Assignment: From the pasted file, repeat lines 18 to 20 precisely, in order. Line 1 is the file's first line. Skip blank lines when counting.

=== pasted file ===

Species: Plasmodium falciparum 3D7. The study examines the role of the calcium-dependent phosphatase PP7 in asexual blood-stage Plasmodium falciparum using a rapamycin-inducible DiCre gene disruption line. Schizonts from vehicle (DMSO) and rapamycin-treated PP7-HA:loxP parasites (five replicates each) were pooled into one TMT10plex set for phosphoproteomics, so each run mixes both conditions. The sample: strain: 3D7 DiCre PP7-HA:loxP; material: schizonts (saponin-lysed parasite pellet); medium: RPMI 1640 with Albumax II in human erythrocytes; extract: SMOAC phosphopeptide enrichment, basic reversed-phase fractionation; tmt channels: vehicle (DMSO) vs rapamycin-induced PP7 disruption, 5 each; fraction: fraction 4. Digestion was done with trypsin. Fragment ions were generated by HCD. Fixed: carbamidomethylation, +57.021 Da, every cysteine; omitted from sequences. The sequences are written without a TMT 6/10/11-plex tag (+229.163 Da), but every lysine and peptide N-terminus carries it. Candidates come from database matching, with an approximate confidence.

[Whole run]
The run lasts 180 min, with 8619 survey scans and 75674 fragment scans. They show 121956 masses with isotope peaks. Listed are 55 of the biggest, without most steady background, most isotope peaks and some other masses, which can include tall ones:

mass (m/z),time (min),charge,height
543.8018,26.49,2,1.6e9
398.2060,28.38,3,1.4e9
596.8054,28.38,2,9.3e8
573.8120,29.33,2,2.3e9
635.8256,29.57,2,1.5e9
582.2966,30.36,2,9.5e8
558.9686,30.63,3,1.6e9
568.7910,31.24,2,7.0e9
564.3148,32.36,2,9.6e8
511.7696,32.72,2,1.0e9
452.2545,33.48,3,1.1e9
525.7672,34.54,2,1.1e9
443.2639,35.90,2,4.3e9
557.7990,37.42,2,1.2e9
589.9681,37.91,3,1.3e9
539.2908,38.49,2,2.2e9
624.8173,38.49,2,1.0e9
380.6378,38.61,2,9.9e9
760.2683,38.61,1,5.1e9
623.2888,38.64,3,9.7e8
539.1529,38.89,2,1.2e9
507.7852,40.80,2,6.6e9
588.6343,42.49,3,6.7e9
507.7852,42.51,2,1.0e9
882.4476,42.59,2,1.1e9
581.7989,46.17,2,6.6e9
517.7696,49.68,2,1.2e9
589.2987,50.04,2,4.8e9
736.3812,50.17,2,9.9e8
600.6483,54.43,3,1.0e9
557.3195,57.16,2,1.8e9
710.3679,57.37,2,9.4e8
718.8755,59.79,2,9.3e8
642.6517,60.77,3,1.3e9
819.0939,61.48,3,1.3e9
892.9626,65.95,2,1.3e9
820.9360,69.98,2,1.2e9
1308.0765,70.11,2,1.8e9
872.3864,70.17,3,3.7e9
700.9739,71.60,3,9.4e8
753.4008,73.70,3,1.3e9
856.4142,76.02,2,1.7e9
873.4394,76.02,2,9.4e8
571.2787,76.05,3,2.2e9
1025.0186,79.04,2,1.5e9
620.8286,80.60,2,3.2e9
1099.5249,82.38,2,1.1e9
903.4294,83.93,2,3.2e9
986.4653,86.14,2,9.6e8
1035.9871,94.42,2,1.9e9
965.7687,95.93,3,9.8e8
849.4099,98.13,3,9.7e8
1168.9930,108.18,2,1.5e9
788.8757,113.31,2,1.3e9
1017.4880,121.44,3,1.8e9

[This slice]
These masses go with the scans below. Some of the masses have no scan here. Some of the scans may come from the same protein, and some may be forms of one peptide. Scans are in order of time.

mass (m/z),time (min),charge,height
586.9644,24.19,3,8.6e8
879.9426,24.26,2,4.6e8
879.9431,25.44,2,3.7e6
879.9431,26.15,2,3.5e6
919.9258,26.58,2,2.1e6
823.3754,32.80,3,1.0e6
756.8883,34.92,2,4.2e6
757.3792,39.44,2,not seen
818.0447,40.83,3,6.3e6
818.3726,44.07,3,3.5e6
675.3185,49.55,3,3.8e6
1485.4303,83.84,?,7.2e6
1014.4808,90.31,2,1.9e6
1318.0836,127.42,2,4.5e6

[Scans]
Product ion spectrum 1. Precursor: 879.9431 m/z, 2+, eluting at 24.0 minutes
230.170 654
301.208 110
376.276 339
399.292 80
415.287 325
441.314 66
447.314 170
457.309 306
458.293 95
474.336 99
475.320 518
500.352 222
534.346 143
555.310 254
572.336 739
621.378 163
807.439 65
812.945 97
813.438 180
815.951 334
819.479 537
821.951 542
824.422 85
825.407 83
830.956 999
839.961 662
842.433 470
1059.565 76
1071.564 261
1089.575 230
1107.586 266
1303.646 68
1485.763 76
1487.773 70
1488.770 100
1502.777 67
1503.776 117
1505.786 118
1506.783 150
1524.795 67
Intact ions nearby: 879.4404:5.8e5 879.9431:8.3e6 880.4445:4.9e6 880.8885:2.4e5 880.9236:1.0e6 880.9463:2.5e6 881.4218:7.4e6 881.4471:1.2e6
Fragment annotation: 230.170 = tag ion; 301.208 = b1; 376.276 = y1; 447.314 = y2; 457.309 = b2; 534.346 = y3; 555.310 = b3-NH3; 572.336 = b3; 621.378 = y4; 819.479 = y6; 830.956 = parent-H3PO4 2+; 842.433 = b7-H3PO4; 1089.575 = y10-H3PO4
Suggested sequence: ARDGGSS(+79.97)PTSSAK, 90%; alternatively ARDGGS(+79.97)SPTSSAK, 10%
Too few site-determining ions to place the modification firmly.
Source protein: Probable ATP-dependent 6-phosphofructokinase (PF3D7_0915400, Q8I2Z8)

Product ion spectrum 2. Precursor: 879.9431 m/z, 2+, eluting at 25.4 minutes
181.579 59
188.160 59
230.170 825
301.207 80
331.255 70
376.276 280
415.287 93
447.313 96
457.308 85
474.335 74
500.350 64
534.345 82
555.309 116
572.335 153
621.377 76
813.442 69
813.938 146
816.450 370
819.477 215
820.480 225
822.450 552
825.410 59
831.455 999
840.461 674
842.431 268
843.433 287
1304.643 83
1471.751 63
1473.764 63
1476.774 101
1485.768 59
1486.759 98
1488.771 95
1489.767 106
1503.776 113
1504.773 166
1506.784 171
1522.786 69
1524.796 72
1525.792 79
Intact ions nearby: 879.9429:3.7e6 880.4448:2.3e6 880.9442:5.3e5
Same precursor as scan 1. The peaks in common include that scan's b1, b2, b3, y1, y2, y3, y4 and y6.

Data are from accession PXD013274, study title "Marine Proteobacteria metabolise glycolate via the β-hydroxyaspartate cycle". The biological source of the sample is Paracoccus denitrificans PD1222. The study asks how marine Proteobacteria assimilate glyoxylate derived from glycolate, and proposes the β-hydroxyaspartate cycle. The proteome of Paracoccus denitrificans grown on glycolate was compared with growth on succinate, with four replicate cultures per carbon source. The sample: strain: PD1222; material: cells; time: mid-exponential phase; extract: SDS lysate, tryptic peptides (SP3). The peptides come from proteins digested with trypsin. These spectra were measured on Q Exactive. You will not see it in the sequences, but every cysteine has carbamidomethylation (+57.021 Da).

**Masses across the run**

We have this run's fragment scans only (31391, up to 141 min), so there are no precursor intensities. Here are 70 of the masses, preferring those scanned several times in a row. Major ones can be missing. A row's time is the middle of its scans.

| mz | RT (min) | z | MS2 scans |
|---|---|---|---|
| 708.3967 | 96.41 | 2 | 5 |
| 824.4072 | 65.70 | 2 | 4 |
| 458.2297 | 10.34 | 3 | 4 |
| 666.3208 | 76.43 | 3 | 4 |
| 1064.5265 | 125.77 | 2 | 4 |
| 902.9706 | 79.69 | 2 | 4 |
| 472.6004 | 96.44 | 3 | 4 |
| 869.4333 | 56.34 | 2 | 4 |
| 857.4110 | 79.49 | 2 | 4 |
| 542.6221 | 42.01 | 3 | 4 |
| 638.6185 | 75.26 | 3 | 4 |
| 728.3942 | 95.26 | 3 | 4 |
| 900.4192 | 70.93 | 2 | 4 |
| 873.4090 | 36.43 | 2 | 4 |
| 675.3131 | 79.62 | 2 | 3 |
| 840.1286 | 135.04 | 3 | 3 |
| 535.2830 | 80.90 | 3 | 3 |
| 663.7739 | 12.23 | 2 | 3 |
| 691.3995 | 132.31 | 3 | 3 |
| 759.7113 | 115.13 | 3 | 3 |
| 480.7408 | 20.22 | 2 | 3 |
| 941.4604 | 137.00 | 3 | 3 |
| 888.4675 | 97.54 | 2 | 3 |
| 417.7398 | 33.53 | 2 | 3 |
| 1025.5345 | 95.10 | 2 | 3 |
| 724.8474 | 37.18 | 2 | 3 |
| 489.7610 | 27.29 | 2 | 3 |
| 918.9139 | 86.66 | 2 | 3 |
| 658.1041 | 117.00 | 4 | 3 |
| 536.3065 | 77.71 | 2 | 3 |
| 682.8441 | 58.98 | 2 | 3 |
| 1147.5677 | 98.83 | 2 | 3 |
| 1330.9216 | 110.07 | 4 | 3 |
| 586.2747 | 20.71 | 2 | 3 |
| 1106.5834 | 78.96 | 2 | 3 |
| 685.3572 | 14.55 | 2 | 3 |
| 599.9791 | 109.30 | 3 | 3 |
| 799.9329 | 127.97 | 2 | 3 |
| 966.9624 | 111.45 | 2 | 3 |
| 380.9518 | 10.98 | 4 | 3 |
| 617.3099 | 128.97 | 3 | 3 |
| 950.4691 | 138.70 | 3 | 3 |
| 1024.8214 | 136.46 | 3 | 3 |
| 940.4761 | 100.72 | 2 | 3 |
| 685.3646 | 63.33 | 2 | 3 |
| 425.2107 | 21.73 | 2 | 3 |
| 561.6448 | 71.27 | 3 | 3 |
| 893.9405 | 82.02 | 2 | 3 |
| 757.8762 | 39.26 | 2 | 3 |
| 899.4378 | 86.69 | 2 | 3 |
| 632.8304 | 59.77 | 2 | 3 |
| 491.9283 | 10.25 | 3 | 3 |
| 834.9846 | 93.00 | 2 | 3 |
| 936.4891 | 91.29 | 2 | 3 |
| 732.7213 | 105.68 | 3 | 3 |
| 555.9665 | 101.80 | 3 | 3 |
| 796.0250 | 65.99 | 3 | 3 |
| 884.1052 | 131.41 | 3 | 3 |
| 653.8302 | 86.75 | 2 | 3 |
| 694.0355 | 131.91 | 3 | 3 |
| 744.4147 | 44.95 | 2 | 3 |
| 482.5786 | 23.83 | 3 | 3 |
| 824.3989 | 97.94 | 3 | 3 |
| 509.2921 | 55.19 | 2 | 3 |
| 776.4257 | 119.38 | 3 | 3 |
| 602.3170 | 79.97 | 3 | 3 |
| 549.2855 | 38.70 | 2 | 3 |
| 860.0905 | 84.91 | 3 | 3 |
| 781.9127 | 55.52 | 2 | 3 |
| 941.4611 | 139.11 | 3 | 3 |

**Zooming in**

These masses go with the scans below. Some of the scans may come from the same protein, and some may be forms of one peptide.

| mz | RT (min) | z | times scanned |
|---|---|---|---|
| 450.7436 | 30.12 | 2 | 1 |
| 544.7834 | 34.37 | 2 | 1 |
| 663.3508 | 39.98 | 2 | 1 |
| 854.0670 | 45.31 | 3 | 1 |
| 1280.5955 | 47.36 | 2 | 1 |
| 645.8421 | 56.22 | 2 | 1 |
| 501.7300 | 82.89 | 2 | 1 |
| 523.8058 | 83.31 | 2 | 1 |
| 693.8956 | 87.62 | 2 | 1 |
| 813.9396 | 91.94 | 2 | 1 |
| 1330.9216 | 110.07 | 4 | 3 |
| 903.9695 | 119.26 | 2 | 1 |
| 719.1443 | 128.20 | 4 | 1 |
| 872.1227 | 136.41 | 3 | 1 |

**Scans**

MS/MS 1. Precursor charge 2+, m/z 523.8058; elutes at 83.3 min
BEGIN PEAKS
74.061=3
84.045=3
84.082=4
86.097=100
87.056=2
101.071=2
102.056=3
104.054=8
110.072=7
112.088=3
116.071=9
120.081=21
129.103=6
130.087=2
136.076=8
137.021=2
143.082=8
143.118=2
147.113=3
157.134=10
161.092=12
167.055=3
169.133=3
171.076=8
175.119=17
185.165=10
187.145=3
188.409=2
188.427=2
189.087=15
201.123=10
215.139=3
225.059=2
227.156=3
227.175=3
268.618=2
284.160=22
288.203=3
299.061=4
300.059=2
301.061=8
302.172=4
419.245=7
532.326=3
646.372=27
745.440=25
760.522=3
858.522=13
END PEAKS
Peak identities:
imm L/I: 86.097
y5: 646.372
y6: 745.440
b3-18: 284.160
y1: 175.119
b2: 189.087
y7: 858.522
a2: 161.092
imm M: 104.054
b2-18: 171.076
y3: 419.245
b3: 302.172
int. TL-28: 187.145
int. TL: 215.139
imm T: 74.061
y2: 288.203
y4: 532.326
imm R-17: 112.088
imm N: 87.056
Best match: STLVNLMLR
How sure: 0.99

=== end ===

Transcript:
557.7990,37.42,2,1.2e9
589.9681,37.91,3,1.3e9
539.2908,38.49,2,2.2e9